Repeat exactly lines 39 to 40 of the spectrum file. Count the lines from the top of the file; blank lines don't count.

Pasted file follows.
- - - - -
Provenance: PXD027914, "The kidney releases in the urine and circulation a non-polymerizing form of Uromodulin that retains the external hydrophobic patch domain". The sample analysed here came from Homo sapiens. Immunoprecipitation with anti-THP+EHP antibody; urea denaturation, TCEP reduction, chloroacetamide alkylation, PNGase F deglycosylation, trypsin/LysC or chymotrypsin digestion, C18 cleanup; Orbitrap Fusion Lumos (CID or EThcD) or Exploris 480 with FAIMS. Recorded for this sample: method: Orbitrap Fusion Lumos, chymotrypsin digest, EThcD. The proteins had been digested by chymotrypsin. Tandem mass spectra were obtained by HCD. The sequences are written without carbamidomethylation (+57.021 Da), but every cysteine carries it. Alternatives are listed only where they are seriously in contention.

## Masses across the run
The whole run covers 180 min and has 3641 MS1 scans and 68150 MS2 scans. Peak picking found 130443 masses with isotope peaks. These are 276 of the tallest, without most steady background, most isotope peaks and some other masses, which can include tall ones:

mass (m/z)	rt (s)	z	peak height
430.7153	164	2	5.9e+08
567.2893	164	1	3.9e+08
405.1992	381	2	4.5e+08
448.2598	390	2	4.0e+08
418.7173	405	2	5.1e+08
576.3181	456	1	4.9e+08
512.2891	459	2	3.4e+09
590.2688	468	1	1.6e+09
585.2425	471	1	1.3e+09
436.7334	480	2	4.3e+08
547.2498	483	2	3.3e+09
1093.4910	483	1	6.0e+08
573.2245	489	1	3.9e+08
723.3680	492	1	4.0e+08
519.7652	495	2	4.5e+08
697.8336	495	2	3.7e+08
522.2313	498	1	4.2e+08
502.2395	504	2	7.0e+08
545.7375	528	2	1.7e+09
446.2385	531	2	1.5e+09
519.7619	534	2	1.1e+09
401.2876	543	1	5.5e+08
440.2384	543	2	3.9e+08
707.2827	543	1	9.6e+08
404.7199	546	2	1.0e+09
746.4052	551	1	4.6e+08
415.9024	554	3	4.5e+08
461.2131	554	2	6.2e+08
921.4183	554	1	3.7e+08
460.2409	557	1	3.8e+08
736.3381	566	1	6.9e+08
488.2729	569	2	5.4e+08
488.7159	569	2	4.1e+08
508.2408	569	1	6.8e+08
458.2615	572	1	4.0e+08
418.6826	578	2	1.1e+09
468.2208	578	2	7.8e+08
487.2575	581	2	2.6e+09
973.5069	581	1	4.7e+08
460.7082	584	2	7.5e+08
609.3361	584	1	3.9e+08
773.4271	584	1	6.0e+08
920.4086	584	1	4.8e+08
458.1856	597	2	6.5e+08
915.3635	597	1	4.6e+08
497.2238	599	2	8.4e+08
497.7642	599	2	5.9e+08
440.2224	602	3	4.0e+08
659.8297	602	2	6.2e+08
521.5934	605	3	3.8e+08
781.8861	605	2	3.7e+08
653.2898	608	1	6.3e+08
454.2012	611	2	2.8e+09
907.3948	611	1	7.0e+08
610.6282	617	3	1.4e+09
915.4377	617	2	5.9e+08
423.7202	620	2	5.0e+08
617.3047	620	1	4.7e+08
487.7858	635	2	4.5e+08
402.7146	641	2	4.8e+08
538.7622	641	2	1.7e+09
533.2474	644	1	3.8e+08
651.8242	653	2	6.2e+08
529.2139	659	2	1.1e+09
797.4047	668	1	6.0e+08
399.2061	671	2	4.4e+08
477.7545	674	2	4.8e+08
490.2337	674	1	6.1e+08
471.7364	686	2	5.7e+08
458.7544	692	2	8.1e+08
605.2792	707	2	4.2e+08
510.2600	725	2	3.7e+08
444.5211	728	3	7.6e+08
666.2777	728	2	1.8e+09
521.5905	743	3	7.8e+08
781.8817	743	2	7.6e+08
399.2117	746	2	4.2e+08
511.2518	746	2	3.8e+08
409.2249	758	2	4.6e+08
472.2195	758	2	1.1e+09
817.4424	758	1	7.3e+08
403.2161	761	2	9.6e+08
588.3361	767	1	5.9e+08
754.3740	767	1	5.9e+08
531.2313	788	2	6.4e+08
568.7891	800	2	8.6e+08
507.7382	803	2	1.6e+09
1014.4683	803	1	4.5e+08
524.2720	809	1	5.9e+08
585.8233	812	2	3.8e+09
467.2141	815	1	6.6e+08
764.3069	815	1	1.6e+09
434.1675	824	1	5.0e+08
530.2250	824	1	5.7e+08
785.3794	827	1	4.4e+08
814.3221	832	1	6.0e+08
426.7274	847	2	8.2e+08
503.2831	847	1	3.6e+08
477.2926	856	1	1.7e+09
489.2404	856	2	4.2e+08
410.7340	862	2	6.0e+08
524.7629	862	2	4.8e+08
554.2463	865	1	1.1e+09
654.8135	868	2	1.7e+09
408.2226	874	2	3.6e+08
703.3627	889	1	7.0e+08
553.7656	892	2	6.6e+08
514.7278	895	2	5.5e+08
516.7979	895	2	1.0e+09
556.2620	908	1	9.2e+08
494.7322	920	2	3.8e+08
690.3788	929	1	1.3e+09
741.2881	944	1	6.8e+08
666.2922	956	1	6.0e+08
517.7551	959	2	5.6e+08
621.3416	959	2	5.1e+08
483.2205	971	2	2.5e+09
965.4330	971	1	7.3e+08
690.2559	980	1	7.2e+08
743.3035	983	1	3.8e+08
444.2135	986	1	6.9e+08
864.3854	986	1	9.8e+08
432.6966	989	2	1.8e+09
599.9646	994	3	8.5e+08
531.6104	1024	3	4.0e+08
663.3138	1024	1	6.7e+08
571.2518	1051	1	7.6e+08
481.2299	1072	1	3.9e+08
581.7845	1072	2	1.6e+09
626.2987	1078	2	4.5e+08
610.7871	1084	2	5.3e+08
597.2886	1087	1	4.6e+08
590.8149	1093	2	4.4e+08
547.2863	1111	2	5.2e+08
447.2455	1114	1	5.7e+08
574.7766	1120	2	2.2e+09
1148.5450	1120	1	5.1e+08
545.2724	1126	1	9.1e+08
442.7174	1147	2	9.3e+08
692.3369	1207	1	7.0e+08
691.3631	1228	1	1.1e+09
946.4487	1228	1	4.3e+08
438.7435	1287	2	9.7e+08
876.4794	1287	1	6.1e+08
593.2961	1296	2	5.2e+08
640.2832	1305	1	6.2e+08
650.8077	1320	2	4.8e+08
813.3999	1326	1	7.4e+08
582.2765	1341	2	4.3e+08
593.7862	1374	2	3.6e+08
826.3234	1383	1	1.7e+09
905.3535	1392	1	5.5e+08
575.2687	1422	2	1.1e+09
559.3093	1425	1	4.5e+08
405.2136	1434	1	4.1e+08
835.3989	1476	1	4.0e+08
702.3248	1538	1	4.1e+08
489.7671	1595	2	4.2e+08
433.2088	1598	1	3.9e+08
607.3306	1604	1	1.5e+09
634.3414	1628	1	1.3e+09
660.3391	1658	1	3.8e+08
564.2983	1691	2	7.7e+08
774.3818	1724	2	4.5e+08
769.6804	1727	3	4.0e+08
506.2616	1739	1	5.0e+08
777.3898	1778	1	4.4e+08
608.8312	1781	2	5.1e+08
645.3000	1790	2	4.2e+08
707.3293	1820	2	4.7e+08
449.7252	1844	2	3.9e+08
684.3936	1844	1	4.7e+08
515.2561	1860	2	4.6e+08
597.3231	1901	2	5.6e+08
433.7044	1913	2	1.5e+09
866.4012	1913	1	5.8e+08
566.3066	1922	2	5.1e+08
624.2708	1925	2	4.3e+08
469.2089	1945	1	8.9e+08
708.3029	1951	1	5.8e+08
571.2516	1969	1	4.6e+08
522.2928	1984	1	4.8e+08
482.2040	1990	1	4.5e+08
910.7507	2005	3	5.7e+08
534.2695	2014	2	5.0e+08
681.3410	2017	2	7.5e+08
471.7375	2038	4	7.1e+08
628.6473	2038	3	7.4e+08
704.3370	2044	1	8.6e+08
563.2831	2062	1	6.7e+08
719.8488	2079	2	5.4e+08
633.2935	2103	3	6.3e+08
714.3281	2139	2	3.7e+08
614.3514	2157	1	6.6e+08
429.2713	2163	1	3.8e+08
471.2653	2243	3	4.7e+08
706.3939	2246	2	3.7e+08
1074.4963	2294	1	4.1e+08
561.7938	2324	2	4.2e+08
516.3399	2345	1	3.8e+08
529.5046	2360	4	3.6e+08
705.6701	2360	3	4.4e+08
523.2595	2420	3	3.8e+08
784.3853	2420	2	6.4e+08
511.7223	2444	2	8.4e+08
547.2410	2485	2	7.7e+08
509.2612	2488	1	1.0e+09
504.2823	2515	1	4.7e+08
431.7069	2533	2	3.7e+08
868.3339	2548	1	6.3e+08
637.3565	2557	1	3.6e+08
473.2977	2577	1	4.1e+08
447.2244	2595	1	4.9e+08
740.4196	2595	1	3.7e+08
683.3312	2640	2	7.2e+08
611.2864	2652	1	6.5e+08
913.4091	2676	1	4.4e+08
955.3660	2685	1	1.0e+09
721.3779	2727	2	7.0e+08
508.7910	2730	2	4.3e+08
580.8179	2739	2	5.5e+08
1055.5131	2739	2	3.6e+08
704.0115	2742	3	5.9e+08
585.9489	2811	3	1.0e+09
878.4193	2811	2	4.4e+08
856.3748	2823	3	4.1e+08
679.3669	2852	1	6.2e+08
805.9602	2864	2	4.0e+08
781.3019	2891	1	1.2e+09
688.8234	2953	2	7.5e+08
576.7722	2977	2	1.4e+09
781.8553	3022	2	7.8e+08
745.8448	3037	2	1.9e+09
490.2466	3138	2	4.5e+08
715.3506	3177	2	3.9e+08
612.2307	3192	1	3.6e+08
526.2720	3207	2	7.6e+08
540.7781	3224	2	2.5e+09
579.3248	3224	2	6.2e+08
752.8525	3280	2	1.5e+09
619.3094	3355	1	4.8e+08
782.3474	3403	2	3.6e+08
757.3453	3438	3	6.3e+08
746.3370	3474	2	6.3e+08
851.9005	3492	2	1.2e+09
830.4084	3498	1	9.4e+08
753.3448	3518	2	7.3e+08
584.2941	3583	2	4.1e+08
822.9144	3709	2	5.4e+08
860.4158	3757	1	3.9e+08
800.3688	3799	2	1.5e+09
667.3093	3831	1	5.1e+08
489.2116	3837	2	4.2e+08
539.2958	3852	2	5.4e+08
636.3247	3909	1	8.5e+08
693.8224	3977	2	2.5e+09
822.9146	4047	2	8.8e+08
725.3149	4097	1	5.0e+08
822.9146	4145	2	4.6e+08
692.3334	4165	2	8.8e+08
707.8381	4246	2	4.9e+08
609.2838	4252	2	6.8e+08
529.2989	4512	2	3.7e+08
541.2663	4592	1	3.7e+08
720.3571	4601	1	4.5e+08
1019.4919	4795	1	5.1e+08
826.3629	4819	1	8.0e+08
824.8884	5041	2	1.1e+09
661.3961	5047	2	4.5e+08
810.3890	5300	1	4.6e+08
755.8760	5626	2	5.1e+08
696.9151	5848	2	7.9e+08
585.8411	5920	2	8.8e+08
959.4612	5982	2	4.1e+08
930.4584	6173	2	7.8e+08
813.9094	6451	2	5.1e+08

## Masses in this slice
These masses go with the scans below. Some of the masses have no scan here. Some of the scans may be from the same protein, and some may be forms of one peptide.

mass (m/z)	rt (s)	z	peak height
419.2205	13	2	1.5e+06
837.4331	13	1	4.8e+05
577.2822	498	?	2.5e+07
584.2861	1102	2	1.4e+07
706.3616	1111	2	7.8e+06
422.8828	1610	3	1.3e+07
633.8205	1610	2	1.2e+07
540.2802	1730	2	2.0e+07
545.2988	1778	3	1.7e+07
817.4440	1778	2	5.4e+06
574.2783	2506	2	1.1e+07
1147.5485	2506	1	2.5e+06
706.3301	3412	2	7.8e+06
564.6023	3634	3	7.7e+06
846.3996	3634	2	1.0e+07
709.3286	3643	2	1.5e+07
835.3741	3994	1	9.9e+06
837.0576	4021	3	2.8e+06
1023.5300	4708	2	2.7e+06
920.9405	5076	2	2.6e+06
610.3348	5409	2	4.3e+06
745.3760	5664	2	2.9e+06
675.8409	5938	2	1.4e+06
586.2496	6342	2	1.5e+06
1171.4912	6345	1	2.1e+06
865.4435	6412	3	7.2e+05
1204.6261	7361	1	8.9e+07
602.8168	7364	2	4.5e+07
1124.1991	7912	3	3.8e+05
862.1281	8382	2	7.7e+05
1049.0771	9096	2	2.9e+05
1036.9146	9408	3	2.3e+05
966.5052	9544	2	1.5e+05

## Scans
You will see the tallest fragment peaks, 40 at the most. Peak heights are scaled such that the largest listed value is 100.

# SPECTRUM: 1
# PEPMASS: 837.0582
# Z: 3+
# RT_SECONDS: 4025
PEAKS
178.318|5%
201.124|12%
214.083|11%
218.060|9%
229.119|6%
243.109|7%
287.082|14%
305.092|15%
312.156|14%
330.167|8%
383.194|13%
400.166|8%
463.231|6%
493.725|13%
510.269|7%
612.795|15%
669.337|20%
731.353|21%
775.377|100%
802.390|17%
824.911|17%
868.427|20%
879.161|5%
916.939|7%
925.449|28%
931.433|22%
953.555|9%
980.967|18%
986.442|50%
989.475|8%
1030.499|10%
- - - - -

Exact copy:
458.2615	572	1	4.0e+08
418.6826	578	2	1.1e+09